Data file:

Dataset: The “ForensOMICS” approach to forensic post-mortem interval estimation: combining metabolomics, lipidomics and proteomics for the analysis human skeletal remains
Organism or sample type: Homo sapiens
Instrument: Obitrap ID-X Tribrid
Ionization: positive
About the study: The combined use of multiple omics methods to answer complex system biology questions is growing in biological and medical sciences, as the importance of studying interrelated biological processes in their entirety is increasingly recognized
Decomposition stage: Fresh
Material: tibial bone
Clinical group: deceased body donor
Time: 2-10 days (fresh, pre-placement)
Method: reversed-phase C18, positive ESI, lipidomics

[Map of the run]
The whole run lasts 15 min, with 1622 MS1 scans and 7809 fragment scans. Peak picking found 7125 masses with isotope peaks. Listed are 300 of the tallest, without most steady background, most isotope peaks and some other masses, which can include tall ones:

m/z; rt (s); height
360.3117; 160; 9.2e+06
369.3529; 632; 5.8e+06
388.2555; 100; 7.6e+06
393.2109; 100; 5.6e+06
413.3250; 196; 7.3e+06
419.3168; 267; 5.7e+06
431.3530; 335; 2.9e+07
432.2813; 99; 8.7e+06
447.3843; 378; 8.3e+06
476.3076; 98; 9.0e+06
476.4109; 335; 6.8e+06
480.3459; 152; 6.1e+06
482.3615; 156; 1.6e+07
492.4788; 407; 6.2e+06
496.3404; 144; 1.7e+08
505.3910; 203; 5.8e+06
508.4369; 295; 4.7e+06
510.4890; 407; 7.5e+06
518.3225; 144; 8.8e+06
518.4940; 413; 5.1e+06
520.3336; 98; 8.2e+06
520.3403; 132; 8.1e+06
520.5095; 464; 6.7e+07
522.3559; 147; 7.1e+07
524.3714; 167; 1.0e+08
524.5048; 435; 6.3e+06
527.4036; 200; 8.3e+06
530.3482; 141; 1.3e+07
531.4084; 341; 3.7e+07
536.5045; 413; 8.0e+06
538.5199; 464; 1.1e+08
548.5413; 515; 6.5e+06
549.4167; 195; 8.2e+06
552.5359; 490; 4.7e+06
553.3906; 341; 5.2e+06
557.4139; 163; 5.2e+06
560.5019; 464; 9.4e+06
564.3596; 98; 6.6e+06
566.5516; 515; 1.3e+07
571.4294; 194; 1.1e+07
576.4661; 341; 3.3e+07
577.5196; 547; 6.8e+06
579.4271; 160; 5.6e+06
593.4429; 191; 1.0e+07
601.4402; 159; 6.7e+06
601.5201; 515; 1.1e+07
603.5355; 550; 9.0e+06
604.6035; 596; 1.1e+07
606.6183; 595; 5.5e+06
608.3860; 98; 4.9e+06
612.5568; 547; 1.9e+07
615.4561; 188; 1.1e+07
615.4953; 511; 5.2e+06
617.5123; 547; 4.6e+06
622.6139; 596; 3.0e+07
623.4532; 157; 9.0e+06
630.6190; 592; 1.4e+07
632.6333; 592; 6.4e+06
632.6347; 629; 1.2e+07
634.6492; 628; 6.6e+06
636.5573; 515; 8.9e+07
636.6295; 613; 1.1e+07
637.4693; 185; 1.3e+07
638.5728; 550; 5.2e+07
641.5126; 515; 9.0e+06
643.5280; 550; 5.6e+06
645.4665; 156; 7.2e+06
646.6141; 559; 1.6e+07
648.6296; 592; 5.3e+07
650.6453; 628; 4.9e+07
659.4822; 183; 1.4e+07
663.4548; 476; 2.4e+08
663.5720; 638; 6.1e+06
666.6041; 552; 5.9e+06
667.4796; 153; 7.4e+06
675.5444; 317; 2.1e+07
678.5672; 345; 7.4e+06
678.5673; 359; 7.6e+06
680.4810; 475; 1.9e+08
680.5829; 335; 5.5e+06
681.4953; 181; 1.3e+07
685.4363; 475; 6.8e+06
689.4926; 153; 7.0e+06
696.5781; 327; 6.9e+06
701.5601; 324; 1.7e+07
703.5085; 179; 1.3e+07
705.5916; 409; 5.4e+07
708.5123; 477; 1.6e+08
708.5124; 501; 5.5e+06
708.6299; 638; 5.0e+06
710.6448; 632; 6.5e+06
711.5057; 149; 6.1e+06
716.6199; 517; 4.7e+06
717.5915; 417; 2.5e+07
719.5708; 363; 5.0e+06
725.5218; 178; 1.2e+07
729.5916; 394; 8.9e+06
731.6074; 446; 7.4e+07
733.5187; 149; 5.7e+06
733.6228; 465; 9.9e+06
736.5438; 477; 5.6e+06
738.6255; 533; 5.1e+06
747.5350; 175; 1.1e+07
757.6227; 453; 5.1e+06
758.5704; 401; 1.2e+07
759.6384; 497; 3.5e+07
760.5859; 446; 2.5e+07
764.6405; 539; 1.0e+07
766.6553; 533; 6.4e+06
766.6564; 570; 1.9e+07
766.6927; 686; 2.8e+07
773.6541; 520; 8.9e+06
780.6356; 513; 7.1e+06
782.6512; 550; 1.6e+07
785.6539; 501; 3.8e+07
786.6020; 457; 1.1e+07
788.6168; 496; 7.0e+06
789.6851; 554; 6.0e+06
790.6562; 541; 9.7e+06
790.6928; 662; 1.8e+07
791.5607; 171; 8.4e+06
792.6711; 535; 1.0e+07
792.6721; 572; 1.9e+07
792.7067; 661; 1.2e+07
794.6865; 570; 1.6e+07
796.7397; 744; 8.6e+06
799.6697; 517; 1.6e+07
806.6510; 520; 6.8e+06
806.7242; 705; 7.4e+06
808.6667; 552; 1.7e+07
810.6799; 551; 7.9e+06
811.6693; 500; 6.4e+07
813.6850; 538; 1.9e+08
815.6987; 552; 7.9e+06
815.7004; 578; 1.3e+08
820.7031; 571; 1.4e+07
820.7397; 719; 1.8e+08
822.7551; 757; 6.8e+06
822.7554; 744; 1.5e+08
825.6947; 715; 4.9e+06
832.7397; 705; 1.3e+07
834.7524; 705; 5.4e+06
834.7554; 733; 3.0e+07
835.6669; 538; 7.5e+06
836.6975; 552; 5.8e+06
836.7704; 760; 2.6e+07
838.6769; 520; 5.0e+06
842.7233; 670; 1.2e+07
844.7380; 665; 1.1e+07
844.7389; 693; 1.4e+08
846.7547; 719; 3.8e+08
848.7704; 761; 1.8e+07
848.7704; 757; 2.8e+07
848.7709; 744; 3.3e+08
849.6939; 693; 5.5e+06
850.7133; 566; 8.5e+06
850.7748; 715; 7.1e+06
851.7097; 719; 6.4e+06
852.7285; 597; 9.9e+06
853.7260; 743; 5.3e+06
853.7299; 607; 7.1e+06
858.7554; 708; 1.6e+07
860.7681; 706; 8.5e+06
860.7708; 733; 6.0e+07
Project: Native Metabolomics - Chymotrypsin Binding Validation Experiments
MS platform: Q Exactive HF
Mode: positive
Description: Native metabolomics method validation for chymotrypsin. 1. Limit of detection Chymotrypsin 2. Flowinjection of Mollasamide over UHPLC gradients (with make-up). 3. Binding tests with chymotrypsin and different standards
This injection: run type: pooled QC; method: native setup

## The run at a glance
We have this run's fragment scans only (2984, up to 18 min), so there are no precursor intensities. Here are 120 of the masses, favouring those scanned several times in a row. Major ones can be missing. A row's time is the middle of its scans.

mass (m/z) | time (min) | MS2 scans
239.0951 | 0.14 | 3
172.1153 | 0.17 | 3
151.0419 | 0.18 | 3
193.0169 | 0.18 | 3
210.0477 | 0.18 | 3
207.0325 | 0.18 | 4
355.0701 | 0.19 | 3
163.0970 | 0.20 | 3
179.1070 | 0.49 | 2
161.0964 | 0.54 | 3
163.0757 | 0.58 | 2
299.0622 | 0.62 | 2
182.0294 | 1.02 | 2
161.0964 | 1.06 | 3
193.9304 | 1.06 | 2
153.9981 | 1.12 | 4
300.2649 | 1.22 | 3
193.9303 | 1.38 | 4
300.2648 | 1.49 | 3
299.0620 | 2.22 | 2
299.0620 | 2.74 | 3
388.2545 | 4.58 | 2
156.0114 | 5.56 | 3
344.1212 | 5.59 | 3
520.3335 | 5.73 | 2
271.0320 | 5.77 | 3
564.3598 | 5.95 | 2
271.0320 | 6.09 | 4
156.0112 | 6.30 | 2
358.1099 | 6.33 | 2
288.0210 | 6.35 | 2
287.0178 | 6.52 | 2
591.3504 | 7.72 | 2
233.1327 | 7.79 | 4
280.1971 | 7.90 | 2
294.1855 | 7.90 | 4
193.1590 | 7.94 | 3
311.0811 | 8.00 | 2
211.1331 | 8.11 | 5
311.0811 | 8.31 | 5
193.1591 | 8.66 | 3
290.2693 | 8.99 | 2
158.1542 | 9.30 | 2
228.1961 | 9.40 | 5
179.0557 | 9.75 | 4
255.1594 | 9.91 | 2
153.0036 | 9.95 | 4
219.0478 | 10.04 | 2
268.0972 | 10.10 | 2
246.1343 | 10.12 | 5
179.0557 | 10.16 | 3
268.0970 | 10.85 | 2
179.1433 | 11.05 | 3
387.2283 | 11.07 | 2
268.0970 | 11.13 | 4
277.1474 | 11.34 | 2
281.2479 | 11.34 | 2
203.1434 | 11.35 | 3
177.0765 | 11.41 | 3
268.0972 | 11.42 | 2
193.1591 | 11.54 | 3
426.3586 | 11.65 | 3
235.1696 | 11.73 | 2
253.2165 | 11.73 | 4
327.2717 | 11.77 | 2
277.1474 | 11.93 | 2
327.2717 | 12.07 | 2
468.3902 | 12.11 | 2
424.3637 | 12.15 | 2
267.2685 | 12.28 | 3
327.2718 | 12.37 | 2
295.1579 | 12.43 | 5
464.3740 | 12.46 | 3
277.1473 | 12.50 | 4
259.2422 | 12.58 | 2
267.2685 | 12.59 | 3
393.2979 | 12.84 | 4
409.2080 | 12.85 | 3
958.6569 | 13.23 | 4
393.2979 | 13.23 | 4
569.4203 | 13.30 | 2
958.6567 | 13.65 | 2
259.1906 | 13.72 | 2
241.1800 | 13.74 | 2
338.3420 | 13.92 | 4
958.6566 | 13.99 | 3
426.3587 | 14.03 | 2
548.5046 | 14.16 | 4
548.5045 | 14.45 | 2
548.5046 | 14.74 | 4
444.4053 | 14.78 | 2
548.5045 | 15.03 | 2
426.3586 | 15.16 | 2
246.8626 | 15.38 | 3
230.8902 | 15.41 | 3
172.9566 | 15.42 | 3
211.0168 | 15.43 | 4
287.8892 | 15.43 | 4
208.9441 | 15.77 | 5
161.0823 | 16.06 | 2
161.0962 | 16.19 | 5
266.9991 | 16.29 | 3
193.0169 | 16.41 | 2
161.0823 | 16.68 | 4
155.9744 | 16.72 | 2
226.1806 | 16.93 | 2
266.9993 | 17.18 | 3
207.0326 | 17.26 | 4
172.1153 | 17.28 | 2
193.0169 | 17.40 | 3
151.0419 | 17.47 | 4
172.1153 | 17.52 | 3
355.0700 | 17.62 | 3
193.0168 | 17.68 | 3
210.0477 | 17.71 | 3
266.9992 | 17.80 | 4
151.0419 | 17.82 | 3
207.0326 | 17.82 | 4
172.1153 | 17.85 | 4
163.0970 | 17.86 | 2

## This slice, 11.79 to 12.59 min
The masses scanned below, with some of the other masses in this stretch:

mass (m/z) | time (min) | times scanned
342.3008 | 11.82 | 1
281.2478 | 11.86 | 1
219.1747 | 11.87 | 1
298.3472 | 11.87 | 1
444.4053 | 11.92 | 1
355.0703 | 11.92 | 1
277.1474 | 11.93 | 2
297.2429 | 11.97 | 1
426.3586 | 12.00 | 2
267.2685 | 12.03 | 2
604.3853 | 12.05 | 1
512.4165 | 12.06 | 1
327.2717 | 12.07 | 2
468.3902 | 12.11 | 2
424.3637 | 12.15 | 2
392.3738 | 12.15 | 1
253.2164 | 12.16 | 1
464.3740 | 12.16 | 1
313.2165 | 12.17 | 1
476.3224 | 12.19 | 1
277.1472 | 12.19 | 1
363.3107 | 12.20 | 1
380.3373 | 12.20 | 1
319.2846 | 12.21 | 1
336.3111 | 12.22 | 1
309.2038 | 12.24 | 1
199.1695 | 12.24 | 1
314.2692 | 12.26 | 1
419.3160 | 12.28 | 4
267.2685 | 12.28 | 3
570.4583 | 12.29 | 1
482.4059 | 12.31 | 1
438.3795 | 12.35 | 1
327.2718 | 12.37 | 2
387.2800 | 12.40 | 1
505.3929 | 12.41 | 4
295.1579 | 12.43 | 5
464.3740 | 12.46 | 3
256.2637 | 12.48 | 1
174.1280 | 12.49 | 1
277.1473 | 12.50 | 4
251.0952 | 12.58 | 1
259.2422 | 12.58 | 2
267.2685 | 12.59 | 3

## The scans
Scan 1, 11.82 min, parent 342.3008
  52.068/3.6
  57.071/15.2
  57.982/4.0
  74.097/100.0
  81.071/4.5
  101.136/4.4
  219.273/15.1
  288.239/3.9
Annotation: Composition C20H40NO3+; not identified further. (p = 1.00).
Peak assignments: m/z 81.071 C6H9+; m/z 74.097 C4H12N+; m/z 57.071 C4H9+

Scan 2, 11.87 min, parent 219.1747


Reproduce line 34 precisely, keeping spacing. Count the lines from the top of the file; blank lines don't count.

520.3336; 98; 8.2e+06